When Nolan was born I was working for a Hospice…and in that kind of atmosphere you do indeed start to think about life. But as Nolan fought through his Norwood recovery and worked so hard to crawl and to walk, the idea that life is precious is so incredibly strong. I’m pretty sure most healthy people don’t give a second thought to what their heart is up to this very moment…they take it for granted. In our world, though, the heart – though unseen – is front and center. But other things – breathing, walking, eating – are things to be so thankful for. And with that in mind, human touch becomes so important as well: holding a little hand, giving lots of hugs, snuggling up on the couch to watch the same Yo Gabba Gabba episode for the 40th time. Those are the moments that feel so great to me as a dad, not just from Nolan but all of my kids. I’m so thankful Nolan is with us that I appreciate every little moment I have with him and therefore every moment I have with all my kids – not just the big, celebratory moments – but every single moment. So hug your kids more, tell them you love them…and then take that love and share it with others so you can make the world a better place. There’s lots of people hurting out there – not just heart families – so turn your challenge into something good!
All of us – both moms and dads – lead some pretty hectic lives. The weeks are long, the weekends are too short, and there’s never enough sleep to go around. But sometimes we really have to stop ourselves in the midst of this madness and actually be happy about something, for Pete’s sake. I remember being happy when both Grant and Hudson crawled and eventually walked…those are really awesome moments for parents. But I also remember when Nolan crawled a whopping 3 feet on his own, all the while crying out because it was so difficult, I wanted to cry. I remembered this overwhelming sense of joy, not because Nolan is my favorite or anything like that, it’s because I saw all he had to fight through to get to this moment. Those are the easy moments to be joyful about…it’s finding joy in frustration that is the challenge. Maybe there hasn’t been significant weight gain…that’s frustrating…but it could be possible that weight is just slowly creeping upward. Be happy about that! There’s moments every day to practice joy, whether it’s through an accomplishment or even a smile or laugh. If you stay in the doldrums and act so hard on yourself, you’re just slowly rotting yourself from the inside, and I’m pretty sure your kids will notice too. Yes, your kids feed off your joy…be happy with them and be happy with life, even in the moments when it’s not 100% perfect. After all, living with half a heart is the only life my son knows…and I can tell you he greets every day with one heck of a smile…and I can learn to do the same.
Dads: fight for something that matters…and don’t give up. The life of a Heart Dad isn’t about cars or salary or houses or stuff. It’s about taking your kids’ hands and fighting through it all as a family. There are days where I feel pretty bone-tired, but Nolan still needs a late-night tube feed…or he throws up in the middle of the night and it needs to be cleaned. Usually those things occur on weeks where I have to be up at 5am for work. But Nolan needs me…so I push through. I do it for him. But one day I hope my kids realize that my wife and I have done everything we could for all of them, sick or healthy. And even more, I hope they learn to never quit because of the example we set. But don’t forget to tell them you’ve got their back…encourage your kids and tell them when they’re doing well at something. When my wife was pregnant with the twins I would talk to them all the time in her belly. To Nolan I would always say “Keep fighting!” and even when I did my first Heart Walk and wore a band-aid across my chest, it said “Keep fighting!” Encouragement from a father goes a very long way, I believe, so encourage your kids to be resilient and set that example for them too.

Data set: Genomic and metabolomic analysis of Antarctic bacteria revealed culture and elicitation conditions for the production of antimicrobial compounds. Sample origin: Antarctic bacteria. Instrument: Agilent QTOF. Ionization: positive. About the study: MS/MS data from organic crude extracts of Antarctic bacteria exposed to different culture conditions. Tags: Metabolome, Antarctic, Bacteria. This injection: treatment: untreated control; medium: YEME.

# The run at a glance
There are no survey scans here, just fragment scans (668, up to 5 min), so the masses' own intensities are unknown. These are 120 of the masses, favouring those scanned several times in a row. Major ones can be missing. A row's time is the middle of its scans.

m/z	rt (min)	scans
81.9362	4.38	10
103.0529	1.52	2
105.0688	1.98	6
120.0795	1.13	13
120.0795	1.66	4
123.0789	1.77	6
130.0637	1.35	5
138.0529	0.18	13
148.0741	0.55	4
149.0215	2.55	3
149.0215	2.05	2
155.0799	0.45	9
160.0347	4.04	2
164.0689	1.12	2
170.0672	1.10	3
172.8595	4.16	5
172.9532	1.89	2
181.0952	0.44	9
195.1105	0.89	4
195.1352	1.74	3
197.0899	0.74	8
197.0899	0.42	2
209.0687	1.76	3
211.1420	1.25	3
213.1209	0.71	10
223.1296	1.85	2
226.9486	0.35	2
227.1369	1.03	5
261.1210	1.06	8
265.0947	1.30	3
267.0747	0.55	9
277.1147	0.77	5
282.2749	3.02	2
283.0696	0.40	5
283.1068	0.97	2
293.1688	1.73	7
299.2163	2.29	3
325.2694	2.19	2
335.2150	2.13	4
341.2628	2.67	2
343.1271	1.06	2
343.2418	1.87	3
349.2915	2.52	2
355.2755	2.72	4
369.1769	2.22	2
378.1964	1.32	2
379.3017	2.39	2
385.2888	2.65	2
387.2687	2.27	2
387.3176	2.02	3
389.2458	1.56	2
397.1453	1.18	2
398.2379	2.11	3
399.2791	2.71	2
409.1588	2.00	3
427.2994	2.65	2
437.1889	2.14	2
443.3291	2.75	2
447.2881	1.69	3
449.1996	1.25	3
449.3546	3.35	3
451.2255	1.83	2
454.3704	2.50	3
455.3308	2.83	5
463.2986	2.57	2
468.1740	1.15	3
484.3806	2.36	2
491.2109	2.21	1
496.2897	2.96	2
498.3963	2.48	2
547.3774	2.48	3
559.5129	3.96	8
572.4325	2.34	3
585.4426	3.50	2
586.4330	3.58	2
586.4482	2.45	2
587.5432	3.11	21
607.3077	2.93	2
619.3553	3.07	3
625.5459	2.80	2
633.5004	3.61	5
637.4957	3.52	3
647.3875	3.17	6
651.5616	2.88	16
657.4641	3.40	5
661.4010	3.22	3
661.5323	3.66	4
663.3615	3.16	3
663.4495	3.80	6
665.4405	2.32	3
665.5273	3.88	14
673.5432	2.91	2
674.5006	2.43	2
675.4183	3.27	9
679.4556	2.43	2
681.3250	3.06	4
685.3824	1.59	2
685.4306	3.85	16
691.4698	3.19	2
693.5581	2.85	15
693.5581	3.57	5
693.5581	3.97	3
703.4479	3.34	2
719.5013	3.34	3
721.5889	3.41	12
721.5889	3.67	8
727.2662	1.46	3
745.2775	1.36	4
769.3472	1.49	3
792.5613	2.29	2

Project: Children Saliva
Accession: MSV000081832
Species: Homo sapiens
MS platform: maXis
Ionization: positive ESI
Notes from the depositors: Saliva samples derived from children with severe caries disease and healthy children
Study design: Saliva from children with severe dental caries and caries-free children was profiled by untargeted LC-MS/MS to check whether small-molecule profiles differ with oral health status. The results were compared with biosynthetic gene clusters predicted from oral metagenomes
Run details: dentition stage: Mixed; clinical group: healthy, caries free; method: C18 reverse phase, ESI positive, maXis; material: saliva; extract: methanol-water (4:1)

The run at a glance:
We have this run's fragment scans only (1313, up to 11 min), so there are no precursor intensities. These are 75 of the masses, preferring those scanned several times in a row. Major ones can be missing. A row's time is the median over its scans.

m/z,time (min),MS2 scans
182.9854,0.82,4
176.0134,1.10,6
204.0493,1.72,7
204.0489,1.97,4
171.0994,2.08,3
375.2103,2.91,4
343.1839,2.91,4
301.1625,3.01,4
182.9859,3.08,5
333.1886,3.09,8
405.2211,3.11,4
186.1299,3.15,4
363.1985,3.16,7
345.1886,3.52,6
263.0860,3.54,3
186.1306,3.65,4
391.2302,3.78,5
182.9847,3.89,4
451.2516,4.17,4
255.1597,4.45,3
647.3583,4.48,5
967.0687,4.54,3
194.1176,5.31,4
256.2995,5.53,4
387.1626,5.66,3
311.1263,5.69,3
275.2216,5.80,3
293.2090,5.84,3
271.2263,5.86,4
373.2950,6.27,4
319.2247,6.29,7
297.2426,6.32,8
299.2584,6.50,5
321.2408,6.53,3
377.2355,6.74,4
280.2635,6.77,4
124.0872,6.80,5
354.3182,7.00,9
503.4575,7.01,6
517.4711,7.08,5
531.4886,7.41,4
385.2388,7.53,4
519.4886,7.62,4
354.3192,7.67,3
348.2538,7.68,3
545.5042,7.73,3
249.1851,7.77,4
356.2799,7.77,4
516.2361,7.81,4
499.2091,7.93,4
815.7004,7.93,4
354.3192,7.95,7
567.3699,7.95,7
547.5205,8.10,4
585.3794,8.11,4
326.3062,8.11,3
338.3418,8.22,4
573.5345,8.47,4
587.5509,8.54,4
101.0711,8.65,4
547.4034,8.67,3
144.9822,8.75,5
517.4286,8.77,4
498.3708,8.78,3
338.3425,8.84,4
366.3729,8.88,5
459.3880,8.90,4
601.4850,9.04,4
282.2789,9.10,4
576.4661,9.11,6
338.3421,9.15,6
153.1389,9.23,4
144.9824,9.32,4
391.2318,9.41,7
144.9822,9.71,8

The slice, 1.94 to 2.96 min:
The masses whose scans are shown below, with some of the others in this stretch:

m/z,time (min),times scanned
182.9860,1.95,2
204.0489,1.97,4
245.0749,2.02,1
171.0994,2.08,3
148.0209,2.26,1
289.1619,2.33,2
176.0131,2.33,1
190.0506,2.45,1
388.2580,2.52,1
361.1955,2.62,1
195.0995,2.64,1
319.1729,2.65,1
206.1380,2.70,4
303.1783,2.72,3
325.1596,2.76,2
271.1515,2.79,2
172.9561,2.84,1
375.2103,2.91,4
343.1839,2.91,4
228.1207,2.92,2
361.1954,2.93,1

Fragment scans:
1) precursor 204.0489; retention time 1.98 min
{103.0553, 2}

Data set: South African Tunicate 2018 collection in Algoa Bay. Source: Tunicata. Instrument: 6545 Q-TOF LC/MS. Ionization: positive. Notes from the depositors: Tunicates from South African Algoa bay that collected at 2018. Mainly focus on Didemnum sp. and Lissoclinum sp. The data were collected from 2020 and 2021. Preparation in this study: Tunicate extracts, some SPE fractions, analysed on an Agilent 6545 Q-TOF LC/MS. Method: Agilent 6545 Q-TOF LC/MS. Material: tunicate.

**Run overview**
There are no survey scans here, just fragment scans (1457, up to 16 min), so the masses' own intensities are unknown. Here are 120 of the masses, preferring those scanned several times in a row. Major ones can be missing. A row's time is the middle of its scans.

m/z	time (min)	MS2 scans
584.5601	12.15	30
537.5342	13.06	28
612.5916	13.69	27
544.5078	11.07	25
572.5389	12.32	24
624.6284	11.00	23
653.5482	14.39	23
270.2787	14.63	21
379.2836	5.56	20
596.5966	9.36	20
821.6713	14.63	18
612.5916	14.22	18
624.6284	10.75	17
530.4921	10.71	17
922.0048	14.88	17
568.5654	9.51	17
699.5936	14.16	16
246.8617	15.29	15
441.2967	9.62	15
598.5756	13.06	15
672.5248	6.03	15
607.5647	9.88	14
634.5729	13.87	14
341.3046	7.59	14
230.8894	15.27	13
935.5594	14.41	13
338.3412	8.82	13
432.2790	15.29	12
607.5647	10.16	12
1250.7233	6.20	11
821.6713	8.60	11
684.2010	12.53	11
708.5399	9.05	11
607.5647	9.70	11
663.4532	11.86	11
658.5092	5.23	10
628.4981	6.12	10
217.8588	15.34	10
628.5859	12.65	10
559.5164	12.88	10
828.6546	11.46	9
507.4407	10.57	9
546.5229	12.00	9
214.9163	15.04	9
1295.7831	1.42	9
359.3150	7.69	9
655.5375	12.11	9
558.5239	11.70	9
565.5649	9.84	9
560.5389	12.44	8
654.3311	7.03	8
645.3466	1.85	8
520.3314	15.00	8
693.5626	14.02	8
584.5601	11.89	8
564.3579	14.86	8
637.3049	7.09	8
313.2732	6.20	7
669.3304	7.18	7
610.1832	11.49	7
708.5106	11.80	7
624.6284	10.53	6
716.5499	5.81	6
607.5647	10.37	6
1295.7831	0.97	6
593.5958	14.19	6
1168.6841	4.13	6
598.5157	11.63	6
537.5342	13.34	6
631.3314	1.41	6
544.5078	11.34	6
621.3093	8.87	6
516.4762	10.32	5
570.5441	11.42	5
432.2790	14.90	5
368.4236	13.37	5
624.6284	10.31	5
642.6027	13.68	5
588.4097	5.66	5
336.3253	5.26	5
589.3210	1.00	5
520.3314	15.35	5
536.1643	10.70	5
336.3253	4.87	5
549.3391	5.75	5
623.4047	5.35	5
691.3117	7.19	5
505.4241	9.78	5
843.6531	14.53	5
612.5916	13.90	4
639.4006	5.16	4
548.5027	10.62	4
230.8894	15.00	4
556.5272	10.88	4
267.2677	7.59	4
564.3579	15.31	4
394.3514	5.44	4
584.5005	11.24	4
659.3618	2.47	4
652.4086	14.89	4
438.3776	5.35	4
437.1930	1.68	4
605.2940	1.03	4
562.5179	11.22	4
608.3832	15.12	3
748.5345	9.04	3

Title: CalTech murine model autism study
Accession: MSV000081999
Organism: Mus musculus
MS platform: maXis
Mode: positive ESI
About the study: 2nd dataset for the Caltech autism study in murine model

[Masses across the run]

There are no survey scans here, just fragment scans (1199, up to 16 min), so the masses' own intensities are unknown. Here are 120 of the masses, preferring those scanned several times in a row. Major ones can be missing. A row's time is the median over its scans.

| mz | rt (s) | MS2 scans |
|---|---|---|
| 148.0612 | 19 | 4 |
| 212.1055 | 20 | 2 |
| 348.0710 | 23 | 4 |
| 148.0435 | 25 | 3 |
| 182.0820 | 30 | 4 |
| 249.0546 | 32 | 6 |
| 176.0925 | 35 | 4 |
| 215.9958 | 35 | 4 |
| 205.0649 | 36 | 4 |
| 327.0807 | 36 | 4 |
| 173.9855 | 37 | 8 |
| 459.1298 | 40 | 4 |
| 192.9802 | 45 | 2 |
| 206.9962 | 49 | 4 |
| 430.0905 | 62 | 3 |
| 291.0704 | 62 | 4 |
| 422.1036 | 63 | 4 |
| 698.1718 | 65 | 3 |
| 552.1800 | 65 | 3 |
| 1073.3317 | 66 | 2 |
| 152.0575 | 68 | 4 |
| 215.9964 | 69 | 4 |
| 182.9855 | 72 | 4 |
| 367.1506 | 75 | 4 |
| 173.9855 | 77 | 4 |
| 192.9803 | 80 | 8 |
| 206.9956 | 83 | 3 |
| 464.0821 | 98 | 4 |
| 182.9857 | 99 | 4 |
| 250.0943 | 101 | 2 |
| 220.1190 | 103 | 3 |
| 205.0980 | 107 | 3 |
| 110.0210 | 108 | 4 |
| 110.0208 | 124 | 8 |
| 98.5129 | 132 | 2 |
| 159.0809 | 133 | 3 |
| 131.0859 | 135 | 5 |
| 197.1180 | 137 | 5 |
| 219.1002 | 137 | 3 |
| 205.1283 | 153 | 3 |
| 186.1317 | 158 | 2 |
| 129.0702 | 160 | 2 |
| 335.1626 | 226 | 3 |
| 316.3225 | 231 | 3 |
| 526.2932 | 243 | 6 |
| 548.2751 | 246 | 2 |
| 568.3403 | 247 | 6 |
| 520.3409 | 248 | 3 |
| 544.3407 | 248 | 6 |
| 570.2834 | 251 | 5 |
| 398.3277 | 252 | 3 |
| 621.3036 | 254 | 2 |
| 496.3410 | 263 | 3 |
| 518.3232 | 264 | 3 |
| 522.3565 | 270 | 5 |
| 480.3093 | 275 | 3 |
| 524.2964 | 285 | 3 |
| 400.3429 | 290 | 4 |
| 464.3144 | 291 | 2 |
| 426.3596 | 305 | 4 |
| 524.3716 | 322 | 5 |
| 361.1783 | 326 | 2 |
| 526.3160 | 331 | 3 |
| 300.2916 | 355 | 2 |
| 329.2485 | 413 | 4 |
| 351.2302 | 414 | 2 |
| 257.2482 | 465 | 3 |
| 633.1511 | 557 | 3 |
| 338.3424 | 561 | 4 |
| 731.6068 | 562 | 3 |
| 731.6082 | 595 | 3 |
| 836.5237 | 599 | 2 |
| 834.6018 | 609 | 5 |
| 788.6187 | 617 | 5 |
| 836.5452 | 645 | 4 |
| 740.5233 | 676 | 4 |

This sums it up:
Slow down. Don’t work so much. Before you know it your kids will be grown and may not like you so much because you weren’t there. Ouch…but it’s true. You know by now that life is precious…and time is precious. Don’t waste it…instead invest it in love, hugs, smiles, laughter, memories, etc. You can’t ever go back and fix it, so make it right the first time. I really enjoy my job, but when I envision my kids turning 18 and graduating from high school I would be sad if they were like, “You know, Dad…you were a really great Manager.” PFFT. I want to be a great dad….period. And for me that means taking a little PTO to be at Donuts with Dad at the kids’ preschool or attending an end-of-year Pre-K party. The work will be there when I get back. I remember those long days and nights in the hospital: hoping and praying that my son would get better and that he could go home. Now that he’s home I better not waste my time and make those hopes merely a fantasy.
Listen fellas, I’m not the perfect Dad…far from it. This is like a marathon where you’re training as you run it. I’m sure there are Dads out there with way better advice than mine (please share in the comments). But what I do know is that being a Heart Dad changes the way I parent. I’ve seen how fragile life can be…and I’m going to put everything I have into giving my kids – and my family – the very best of me. Dads, I hope that’s the same for you too…and don’t just say it…do it.